Aside from teaching, other items of note are that it sprinkled, rained, poured, hailed the size of golf balls, and then sunshined all my second day. Also that I introduced myself to a member as Sister Kilmer. We also had a tornado warning, but no tornadoes so far. And then my only two Marshallese conversations that I have had have consisted of my asking an active member if they have read the Book of Mormon before and then telling another member "sort of" when he asked how long I've been speaking Marshallese (which, in my opinion, was the perfect answer for the situation.) Definitely don't have to worry about maintaining humility.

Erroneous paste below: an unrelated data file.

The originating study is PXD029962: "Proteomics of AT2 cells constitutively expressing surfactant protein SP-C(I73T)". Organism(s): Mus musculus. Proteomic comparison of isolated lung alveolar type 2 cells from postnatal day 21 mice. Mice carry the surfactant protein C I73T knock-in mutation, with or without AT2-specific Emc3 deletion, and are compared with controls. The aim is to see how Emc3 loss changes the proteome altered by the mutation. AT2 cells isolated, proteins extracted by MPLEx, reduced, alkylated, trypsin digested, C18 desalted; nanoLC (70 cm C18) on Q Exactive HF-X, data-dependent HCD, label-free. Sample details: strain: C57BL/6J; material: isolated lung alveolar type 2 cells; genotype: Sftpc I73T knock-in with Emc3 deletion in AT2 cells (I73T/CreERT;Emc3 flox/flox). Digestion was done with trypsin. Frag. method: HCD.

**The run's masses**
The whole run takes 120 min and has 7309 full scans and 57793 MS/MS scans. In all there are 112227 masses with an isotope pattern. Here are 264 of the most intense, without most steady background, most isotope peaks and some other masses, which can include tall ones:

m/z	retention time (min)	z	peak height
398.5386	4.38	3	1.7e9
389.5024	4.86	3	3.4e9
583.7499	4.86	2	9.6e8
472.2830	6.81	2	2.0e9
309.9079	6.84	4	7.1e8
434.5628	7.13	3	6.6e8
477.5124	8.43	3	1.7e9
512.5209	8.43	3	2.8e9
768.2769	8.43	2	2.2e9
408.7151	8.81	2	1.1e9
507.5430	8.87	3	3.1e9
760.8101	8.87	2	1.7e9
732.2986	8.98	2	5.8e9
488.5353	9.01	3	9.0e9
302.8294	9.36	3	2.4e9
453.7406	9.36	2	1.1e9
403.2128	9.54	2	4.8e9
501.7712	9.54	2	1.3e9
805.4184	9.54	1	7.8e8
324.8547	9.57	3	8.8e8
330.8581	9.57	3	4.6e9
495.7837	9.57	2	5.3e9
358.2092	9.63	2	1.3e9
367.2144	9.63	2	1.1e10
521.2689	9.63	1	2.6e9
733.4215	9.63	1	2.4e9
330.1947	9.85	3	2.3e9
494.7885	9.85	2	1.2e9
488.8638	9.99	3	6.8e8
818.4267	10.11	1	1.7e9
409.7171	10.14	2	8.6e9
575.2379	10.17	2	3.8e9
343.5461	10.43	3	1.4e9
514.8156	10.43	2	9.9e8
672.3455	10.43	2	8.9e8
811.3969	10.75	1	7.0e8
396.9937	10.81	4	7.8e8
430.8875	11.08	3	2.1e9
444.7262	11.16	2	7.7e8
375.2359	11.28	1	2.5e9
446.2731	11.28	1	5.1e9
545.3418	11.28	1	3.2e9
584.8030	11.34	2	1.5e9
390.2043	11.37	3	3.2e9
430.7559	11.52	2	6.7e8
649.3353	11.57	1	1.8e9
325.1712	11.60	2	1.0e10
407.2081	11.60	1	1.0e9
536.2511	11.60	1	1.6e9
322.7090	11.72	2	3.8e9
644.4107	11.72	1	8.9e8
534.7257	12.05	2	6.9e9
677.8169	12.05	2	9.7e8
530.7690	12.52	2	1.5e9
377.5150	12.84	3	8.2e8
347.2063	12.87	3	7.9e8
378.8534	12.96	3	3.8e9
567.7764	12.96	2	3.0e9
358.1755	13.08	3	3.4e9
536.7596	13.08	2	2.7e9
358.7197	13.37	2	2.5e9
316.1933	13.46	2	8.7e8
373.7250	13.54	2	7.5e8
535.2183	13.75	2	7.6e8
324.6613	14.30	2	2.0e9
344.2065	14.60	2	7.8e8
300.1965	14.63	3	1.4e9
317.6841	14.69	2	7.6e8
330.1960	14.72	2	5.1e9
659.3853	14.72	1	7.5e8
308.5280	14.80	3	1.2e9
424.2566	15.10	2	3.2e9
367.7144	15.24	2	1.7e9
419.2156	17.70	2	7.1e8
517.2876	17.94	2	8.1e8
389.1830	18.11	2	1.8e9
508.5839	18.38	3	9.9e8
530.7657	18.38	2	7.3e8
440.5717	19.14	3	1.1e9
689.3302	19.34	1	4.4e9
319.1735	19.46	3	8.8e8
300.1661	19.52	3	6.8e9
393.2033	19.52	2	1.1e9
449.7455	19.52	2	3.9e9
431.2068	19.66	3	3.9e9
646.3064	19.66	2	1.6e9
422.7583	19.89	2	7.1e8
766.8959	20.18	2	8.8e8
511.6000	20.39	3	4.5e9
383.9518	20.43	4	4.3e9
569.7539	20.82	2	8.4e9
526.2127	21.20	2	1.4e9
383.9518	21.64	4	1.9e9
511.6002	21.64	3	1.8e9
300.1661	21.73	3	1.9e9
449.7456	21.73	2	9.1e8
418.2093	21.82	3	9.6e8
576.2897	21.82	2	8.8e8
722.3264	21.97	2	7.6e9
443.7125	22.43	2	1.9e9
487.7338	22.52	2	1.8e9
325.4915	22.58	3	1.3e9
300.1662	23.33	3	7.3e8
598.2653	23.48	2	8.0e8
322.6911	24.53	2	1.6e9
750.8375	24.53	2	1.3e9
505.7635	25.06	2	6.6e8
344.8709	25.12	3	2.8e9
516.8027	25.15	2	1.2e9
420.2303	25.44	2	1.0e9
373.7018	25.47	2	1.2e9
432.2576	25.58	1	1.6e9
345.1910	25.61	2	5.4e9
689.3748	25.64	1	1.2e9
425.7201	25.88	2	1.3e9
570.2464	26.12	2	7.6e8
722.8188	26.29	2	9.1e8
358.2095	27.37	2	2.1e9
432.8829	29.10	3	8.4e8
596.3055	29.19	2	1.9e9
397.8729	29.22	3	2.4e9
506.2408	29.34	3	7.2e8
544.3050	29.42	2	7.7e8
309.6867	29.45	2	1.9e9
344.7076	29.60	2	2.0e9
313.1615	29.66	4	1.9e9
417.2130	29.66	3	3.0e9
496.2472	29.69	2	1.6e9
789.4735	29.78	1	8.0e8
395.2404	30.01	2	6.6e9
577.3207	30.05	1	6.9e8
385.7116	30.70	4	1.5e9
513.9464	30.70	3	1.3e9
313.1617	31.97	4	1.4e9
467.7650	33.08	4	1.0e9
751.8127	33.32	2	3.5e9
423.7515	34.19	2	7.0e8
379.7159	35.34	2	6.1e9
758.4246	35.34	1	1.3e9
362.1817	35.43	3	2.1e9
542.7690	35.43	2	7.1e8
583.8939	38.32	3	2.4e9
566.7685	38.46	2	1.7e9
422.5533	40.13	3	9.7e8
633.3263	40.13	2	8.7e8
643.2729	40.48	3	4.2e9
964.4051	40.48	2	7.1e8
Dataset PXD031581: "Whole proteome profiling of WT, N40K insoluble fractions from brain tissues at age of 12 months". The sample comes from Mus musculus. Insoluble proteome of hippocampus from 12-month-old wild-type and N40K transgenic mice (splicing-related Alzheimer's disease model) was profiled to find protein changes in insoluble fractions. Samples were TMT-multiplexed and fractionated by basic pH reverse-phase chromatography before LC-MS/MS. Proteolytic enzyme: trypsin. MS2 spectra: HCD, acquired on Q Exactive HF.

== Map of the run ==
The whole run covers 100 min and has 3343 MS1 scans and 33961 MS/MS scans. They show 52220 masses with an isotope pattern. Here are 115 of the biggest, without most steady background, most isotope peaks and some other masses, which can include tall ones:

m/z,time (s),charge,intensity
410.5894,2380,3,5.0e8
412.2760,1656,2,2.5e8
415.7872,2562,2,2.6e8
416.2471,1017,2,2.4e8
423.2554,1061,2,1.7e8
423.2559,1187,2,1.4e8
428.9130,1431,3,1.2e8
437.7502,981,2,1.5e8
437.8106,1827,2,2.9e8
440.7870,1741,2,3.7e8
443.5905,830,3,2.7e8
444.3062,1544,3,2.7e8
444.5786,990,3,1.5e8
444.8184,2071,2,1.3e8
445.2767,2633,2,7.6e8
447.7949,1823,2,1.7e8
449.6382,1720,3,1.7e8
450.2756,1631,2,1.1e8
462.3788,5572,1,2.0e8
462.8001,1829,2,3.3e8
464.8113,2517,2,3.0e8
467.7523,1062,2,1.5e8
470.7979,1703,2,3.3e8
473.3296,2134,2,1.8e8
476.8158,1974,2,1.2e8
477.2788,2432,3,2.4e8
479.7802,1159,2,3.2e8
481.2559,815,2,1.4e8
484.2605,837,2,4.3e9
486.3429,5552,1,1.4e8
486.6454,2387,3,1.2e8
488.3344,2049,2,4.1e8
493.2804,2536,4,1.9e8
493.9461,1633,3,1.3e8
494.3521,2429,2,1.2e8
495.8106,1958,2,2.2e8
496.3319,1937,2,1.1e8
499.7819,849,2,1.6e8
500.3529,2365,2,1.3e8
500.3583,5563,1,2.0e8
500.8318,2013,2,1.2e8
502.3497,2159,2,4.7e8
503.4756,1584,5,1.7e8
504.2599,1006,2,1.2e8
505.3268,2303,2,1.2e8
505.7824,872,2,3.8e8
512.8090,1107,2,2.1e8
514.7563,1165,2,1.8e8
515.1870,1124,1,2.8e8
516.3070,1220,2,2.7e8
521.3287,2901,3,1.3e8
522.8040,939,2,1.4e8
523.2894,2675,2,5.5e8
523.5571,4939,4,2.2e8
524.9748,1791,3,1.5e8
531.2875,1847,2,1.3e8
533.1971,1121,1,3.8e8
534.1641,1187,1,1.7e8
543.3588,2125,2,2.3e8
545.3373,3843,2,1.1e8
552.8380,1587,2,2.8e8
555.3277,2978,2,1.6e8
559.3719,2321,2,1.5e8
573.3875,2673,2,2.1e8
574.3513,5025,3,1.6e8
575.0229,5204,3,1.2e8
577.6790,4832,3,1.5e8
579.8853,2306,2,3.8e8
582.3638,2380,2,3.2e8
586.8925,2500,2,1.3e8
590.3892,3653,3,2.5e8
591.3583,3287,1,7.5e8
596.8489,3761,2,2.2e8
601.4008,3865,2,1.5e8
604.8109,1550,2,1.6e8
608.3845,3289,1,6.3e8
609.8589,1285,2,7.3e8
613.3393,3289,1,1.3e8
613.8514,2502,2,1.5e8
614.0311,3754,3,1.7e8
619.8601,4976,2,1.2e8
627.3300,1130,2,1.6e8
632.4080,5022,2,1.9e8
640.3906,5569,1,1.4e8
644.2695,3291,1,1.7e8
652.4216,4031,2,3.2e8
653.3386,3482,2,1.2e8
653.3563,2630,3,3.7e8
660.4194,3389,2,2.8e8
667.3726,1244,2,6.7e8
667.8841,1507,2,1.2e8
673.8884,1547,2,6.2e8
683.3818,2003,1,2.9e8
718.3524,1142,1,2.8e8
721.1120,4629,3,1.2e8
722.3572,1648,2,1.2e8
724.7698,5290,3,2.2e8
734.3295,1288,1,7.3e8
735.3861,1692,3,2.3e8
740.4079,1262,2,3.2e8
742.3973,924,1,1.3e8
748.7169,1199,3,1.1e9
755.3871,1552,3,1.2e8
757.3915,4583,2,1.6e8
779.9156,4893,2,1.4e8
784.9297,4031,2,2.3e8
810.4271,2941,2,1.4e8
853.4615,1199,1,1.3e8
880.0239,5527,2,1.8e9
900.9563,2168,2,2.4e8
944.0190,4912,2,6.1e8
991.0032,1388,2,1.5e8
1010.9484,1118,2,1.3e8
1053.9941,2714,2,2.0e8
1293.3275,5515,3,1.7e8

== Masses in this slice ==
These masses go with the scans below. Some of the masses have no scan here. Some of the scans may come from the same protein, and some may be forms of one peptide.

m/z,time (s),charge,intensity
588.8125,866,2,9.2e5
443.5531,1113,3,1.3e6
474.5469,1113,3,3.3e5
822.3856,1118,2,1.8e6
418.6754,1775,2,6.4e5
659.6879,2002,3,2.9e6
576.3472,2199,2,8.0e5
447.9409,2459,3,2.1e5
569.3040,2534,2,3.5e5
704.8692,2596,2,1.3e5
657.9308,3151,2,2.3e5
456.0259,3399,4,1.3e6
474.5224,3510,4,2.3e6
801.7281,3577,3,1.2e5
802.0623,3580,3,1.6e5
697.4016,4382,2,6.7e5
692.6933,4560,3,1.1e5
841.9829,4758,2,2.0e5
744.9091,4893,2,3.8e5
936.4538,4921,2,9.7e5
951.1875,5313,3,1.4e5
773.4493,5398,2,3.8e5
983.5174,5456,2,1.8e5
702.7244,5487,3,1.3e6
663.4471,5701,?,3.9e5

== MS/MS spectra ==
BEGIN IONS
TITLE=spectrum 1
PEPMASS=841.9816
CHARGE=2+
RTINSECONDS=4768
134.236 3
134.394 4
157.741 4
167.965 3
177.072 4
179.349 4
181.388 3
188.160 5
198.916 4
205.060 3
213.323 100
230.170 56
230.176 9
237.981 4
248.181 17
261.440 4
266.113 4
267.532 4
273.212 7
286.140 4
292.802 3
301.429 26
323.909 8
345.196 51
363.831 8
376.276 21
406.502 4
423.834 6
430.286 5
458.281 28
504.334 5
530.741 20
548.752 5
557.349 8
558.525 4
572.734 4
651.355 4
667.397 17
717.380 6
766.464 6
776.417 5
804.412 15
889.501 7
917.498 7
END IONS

One thing that has been really difficult for me is patience. I thought that I was a pretty patient person. I don't mind waiting in lines. I've survived countless hours of roadtrips in a minivan with my siblings (with the help of the latest Disney or Pixar movie.) But I have been really struggling to be patient with myself out here. Missionaries that are younger than me are doing a better job than I am. If it were only that, I could probably handle it. (it's to be expected), but I'm also not doing everything that I know I'm capable of. I only have two years to put forth my greatest efforts to serve. Two years. That's nothing. I've already used up two months. And every day I look back and think of several situations where I wasn't working my hardest, when I wasn't as focused as I should have been, or when I was performing at a lower level than my capabilities.